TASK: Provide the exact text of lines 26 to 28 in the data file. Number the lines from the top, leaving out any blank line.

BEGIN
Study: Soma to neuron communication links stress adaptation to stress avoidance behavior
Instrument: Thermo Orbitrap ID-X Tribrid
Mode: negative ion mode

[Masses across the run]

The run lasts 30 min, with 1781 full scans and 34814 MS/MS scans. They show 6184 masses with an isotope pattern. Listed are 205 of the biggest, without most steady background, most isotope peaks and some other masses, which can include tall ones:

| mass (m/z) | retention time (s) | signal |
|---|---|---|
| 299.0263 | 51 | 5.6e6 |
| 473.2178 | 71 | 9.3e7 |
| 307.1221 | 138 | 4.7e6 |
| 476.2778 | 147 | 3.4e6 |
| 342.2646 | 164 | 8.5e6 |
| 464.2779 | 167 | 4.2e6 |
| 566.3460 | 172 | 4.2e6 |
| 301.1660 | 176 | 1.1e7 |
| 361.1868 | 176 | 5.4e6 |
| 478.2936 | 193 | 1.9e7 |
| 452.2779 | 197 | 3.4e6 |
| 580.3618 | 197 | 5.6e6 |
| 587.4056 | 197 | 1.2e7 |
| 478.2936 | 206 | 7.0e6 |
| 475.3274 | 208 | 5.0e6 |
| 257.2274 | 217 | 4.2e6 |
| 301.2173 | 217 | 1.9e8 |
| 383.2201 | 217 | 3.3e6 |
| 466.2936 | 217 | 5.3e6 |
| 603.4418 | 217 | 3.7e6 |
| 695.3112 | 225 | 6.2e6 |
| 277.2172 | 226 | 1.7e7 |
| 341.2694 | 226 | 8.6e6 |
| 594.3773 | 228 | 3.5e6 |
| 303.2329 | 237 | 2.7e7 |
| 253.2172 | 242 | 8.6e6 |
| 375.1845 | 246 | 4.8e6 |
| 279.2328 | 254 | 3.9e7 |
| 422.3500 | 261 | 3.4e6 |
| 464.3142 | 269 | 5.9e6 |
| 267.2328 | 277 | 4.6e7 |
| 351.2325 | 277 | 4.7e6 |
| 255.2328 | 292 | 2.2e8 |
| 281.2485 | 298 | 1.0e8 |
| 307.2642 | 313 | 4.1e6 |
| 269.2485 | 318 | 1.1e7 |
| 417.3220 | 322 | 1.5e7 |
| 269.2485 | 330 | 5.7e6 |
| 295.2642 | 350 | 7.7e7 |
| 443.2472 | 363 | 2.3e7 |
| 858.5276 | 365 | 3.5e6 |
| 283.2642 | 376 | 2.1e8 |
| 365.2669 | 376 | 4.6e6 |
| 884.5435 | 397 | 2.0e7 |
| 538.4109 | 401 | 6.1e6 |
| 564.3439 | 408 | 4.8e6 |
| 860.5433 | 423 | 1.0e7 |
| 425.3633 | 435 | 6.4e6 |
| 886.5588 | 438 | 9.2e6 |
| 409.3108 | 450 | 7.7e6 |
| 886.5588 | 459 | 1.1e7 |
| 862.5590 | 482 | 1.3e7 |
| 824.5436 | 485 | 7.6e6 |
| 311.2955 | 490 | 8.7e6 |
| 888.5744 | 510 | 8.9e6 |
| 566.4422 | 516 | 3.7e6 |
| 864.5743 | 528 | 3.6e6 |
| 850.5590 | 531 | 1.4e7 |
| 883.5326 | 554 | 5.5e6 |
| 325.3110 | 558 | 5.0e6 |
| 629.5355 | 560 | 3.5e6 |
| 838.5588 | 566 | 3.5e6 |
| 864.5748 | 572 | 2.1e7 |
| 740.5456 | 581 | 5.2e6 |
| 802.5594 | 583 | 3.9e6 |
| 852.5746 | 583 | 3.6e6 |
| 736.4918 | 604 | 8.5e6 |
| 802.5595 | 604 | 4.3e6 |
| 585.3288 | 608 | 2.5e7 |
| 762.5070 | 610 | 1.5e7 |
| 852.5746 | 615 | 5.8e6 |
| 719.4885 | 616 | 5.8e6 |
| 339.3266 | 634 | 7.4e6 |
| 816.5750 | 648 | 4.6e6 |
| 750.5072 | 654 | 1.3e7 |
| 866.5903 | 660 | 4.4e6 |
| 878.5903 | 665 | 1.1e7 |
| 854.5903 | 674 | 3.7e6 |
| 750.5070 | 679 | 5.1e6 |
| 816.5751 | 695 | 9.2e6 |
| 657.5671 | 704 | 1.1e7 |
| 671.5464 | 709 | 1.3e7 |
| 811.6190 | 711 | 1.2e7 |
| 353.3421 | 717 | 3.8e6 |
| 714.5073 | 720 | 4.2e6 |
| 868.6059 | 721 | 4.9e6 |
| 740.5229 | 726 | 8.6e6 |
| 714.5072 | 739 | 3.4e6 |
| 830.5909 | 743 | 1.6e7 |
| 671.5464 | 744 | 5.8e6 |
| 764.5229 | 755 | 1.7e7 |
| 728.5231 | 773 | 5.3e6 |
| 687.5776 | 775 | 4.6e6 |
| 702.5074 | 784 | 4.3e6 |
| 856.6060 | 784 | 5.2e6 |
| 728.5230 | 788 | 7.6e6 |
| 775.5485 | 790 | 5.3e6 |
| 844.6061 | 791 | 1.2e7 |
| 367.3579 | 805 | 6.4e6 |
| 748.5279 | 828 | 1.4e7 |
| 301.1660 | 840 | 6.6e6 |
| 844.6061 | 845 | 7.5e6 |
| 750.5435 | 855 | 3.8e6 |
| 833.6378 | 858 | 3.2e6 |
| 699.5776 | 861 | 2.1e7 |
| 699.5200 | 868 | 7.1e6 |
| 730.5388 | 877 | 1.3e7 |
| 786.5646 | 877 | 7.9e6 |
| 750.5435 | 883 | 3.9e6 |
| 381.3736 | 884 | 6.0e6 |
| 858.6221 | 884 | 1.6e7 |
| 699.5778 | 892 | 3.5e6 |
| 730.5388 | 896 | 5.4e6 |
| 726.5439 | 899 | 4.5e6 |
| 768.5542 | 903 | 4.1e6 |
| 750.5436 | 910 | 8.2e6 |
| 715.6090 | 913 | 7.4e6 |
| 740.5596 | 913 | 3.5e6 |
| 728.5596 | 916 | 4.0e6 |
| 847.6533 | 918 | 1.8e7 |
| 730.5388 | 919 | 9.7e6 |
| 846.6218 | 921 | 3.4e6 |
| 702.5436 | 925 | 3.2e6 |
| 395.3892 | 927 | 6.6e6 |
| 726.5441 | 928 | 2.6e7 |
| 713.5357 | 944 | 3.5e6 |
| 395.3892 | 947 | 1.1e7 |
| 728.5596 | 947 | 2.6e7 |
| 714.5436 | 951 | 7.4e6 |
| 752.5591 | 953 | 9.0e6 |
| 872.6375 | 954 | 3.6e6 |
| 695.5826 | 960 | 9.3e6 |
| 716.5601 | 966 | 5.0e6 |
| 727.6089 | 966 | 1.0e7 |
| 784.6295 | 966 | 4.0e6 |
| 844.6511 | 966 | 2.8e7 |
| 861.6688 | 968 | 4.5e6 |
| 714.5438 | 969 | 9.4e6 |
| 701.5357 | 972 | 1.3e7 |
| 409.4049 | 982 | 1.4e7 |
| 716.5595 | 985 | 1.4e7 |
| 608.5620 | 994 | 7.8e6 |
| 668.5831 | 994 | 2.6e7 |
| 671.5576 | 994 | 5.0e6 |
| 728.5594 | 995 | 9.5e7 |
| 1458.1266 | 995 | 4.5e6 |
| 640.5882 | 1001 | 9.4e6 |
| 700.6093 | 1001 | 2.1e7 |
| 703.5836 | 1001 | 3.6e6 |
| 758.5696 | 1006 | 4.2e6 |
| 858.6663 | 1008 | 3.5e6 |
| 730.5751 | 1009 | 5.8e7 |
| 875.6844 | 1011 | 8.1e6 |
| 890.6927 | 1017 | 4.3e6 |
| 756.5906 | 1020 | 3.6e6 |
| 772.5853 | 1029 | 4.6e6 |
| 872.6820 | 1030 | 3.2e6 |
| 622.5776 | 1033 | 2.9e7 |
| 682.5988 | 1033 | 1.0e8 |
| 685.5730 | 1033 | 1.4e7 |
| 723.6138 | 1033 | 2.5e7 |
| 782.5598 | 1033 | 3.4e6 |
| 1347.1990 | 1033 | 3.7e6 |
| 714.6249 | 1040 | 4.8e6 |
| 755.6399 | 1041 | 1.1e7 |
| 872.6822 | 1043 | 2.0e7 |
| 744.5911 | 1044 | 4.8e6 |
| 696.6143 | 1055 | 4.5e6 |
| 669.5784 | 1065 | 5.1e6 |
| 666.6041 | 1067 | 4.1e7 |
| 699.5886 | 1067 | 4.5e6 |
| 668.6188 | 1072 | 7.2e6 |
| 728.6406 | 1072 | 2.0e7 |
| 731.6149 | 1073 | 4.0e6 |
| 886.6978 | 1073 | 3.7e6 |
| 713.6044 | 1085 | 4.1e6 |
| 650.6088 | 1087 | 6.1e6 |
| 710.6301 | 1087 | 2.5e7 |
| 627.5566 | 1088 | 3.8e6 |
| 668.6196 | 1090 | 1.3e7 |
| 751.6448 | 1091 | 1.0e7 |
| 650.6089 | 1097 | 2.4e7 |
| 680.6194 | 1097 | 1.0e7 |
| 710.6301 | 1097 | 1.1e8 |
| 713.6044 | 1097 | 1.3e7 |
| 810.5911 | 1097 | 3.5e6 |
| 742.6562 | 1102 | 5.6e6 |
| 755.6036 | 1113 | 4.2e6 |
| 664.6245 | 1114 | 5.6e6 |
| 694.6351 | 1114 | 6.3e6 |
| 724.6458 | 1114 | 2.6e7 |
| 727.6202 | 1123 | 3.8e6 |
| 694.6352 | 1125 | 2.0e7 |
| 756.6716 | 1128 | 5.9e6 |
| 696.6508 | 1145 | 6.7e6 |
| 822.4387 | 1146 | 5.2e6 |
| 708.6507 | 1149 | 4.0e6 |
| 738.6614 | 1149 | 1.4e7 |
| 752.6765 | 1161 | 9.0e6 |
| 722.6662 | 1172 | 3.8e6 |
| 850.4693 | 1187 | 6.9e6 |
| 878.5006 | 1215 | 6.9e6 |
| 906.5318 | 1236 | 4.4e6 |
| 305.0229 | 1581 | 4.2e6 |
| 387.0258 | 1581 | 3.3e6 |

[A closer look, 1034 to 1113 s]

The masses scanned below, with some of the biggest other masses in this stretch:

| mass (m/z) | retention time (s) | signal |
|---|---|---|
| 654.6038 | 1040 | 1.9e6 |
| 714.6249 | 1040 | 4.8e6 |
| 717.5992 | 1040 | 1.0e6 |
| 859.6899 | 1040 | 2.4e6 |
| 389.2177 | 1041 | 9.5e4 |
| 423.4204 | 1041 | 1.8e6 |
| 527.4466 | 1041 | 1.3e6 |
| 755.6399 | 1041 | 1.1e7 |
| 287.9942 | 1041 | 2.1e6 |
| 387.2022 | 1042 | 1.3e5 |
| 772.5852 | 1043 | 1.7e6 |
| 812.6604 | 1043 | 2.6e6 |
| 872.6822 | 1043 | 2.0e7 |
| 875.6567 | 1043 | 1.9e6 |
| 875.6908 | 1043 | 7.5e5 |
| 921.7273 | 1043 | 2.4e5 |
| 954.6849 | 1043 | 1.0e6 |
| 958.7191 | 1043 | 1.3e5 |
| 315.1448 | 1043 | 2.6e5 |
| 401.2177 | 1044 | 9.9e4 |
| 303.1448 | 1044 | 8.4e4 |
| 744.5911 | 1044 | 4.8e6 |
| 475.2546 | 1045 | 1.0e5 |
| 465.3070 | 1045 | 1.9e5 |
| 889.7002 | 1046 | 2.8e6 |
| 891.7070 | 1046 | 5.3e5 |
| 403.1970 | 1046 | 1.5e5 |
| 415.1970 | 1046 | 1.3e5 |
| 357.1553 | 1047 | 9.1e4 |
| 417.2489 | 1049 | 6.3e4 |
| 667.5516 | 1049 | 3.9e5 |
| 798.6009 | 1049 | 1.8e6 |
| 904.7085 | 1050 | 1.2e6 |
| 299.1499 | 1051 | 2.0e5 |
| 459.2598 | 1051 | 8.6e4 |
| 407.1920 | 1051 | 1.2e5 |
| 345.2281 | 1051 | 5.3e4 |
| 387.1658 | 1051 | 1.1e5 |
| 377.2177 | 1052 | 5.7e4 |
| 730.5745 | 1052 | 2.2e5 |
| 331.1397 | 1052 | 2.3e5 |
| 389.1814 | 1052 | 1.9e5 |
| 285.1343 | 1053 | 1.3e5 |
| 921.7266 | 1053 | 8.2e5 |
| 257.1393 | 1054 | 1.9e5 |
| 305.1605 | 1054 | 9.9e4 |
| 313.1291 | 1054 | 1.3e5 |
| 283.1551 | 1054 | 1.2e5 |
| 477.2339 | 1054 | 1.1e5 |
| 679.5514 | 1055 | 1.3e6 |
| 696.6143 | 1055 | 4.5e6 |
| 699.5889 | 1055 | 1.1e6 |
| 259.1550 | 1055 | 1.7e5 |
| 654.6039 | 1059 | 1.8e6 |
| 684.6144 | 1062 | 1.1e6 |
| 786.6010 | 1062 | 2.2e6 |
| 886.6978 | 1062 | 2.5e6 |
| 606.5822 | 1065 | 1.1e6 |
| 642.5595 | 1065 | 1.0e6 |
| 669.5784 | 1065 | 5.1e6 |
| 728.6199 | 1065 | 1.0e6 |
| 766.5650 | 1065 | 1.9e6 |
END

| 466.2936 | 217 | 5.3e6 |
| 603.4418 | 217 | 3.7e6 |
| 695.3112 | 225 | 6.2e6 |